Northwestern still can't take next step

Few programs felt as good about themselves as Northwestern did prior to the season.

The Wildcats had reasons to be, too. They were coming off their third consecutive bowl appearance and third winning season. It had been five seasons since their last losing one. That was in their rear-view mirror.

Northwestern was consistently competing in the Big Ten and had become a true threat to the conference’s big boys. Gone appeared to be the days the Big Ten could worry about Northwestern only once in a while.

Coach Pat Fitzgerald also believed his last couple of recruiting classes were stacked with more talent than the program had ever seen. The future was thought to be even brighter.

To add to the bubbly feeling, Fitzgerald had signed a long-term contract, and the yearly concerns of another program swooping in and stealing him away were put to rest. His sideline attire would consist of purple through the 2020 season. The assumption was Northwestern had its man, and its man was only going to continue leading the program to higher ground.

The team’s confidence was certainly beaming heading into the 2011 season. With a proven quarterback, depth at wide receiver, an experienced offensive line, some talent returning on defense and optimism for a few newcomers, the Wildcats felt they could shock the country this season. They believed they were as good as anyone in the Big Ten and could realistically compete for the conference’s title.

Of course, that wasn’t to be.

In a season where Northwestern was expected to take that next step forward, which included -- more than anything -- winning its first bowl game since 1949, the Wildcats lost their footing and stumbled backward.

As a result of Saturday’s 33-22 loss to Texas A&M in the Meineke Car Care Bowl of Texas, the Wildcats dropped to 6-7 on the year, suffering their first losing season since 2006. The bowl loss was their ninth consecutive, and the toy monkey, which wore No. 63 to symbolize the program’s 63-year bowl drought and was going to be destroyed if Northwestern had won Saturday, lived to see another day, actually another year.

Sure, in the context of Northwestern’s history, the 2011 season was an accomplishment. The Wildcats put on a Heisman campaign for Dan Persa. They were competitive in every game. Only one of their seven losses was by more than two touchdowns. They pulled off one of the year’s bigger upsets by defeating Nebraska in Lincoln. In the end, they reached their fourth consecutive bowl game.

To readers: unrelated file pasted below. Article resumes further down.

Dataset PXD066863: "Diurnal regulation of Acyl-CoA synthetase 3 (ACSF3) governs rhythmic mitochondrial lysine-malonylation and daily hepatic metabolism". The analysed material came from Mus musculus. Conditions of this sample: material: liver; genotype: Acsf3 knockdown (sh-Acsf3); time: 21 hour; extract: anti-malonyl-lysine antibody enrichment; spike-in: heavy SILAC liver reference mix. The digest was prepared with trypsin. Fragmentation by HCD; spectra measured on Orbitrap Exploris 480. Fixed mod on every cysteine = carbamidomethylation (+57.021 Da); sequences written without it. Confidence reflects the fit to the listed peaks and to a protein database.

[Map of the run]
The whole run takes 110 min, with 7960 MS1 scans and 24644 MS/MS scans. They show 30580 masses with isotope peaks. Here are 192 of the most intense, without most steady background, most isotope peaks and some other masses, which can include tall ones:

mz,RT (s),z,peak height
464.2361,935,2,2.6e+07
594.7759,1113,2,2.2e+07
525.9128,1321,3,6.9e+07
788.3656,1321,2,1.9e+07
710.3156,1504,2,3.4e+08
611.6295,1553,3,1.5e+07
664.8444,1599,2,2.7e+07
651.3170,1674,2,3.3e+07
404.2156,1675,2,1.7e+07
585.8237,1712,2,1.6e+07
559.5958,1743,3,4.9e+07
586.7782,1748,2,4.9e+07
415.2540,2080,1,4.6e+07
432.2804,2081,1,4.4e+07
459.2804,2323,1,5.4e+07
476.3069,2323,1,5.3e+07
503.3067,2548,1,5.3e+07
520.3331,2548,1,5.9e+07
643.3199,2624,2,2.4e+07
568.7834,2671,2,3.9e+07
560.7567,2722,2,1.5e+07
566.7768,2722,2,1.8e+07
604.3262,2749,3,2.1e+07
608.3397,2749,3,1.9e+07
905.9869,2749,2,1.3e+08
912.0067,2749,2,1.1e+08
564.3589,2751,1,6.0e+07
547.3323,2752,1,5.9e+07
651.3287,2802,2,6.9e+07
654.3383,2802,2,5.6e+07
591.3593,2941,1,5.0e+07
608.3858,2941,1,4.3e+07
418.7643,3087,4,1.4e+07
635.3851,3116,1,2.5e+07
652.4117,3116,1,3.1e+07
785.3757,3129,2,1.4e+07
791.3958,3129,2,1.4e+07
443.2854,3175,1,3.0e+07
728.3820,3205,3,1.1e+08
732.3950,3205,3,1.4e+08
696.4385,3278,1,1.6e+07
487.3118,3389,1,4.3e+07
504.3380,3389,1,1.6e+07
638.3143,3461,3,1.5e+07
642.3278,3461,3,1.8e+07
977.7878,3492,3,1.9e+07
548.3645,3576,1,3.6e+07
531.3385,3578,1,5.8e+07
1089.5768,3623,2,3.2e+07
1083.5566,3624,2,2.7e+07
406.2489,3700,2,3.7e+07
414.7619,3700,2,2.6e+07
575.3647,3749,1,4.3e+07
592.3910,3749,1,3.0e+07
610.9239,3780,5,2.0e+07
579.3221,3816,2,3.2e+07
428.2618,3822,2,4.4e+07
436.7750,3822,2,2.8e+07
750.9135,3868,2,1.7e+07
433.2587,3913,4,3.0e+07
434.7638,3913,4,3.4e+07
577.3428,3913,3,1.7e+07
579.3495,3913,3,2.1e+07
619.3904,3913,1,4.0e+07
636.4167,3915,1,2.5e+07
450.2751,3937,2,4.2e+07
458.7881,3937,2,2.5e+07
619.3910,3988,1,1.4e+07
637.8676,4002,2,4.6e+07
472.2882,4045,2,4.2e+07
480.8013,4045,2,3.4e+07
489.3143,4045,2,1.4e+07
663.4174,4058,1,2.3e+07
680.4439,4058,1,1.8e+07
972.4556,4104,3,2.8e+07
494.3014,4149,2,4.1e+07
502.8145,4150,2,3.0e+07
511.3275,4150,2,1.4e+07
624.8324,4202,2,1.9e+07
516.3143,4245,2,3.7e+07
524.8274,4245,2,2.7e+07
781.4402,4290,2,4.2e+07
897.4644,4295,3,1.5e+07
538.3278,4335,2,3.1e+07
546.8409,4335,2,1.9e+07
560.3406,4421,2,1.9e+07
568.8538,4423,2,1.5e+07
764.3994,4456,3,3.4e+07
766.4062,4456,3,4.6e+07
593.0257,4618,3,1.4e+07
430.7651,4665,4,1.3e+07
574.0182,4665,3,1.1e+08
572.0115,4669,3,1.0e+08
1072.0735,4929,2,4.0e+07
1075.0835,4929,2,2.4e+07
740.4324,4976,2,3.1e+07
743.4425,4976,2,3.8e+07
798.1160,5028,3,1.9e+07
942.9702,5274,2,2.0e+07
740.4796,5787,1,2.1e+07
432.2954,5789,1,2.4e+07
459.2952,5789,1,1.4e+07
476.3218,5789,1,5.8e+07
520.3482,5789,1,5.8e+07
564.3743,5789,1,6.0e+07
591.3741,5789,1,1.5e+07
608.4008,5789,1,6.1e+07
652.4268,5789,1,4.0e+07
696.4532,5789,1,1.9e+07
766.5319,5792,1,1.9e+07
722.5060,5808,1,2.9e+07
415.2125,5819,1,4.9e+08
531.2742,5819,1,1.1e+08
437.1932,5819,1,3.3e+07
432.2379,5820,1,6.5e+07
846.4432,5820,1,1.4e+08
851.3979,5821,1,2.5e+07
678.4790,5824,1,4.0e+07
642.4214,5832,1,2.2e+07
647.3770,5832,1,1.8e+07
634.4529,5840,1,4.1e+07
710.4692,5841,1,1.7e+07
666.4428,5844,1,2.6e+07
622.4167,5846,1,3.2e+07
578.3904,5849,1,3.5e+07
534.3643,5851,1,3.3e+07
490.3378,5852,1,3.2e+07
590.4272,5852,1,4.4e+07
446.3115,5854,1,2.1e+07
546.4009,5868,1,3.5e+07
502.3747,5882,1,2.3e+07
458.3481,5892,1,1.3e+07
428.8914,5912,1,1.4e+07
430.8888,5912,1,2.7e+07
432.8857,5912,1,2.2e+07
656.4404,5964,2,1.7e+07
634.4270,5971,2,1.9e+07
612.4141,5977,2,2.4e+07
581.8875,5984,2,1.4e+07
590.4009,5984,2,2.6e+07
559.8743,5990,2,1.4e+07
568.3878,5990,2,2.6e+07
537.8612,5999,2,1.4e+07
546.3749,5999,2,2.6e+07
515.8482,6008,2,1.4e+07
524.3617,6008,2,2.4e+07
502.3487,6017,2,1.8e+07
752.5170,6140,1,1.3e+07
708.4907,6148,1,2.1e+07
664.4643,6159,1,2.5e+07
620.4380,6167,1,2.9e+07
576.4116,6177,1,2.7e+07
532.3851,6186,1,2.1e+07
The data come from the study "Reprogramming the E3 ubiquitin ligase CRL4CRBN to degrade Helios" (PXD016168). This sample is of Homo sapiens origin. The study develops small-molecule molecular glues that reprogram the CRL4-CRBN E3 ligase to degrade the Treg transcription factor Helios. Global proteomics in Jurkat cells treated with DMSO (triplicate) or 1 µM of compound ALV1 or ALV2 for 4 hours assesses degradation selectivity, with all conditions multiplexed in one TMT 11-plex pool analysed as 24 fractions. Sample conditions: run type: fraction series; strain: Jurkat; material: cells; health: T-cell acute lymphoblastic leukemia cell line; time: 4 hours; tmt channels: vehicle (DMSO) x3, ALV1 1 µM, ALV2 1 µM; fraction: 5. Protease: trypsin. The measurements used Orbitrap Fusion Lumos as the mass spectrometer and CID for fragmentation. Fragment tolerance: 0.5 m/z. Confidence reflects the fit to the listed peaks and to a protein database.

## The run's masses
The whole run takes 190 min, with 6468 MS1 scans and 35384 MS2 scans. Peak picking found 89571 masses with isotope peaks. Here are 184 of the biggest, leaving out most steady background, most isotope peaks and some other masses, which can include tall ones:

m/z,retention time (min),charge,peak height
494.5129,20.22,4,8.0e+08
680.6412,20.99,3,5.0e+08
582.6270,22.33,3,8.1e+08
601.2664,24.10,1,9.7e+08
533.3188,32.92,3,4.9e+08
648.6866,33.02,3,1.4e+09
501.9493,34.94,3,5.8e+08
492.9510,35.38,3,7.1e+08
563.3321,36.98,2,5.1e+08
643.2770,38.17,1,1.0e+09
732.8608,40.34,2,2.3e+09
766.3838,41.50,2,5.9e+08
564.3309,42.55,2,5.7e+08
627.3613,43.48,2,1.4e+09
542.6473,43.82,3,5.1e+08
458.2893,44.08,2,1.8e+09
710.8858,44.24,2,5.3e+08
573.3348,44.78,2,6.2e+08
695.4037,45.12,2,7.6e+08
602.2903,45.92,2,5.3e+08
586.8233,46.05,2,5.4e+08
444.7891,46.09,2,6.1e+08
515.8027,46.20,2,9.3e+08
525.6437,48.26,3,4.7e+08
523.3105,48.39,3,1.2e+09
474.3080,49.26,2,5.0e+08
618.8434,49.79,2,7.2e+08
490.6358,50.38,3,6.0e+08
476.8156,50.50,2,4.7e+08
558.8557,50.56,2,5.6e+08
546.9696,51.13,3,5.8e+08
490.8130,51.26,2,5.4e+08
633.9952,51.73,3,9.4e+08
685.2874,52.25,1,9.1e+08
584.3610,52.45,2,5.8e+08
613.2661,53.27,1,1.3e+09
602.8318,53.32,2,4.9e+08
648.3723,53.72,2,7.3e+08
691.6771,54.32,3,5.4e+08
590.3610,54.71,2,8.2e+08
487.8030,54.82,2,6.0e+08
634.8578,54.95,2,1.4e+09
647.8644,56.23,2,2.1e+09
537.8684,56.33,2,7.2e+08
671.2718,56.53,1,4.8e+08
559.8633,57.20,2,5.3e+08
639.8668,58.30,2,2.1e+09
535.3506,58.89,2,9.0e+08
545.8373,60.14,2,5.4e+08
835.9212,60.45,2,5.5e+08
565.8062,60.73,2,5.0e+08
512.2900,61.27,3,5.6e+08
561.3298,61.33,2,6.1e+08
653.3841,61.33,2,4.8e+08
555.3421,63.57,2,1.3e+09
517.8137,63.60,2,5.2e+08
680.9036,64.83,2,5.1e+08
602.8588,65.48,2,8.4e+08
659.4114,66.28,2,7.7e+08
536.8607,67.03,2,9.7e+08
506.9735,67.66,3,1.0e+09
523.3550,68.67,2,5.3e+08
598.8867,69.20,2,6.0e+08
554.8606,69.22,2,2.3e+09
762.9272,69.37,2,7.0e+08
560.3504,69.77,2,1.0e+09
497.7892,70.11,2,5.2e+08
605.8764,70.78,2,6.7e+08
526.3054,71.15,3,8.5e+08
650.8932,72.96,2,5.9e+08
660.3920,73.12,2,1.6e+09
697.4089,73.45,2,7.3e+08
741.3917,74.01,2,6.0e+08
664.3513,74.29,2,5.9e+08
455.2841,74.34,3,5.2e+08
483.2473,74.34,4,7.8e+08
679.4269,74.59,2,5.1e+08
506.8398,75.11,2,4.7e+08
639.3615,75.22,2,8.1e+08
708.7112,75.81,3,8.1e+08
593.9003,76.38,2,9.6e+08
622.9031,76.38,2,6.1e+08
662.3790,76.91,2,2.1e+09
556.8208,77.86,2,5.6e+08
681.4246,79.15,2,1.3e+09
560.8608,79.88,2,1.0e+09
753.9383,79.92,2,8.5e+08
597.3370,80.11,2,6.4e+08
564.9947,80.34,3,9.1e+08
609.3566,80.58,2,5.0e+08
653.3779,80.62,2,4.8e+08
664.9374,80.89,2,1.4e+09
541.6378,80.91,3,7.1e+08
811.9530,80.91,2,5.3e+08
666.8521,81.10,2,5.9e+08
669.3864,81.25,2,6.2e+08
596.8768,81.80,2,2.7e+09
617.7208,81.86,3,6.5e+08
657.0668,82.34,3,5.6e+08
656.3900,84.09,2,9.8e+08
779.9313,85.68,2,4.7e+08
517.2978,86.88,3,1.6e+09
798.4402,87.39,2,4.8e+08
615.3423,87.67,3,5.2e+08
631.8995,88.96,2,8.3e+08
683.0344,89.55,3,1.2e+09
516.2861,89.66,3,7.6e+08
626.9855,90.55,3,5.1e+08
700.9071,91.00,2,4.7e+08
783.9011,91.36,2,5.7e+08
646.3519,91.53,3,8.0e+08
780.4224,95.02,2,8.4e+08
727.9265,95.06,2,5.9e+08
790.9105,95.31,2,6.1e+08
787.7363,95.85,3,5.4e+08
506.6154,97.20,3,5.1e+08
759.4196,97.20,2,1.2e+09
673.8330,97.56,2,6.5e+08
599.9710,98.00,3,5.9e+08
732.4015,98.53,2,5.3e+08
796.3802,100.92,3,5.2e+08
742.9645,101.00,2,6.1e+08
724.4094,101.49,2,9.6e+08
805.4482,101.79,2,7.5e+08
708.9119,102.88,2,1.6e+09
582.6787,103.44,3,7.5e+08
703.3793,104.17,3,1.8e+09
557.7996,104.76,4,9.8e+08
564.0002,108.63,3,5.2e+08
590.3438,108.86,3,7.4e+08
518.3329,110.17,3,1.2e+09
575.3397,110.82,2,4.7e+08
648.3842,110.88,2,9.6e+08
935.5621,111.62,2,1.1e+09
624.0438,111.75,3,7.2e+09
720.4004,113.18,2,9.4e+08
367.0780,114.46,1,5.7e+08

And, yes, Northwestern had opportunities to defeat everyone it lost to. The Wildcats were tied with Army Black KnightsArmy in the fourth quarter. They led Illinois by 18 points in the second half. They led Michigan by 10 points at halftime. They were tied with Iowa after three quarters. They led Penn State by three points in the third quarter. They cut Michigan State's lead to seven points early in the fourth quarter. They even trimmed what was once a 23-point, fourth-quarter lead by Texas A&M to eight points.

But talking about plays and games gone wrong, injuries (Persa’s most notably) and the overall idea of what could have been of the 2011 season if everything had fallen in place is what you hear out of desperate programs wanting recognition without achieving real results. Knowing Fitzgerald, that’s not what he’s after.

Fitzgerald doesn’t want Northwestern to be measured by past program standards. Competing for a Big Ten championship every 10 seasons doesn’t make up for having a handful of losing seasons in between. Fitzgerald’s goal has been to create a program which wins year after year and never has to worry about losing seasons.

There are still plenty of reasons to believe Northwestern is headed in that direction. Northwestern’s youthful talent was on display in the bowl game. Sophomore quarterback Kain Colter, redshirt freshman defensive back Ibraehim Campbell, sophomore wide receiver Rashad Lawrence and sophomore return specialist Venric Mark are among the potential future all-conference players. The upcoming recruiting class should also bring optimism.

But right now, hours after Northwestern’s season ended with more losses than wins, something that hasn’t happened since Fitzgerald’s first year as head coach, it’s difficult for the Wildcats and their fans to look past 2011. It was a year that began with as high of hopes as there’s been in Evanston, but ended with a 63-year-old monkey having the last laugh.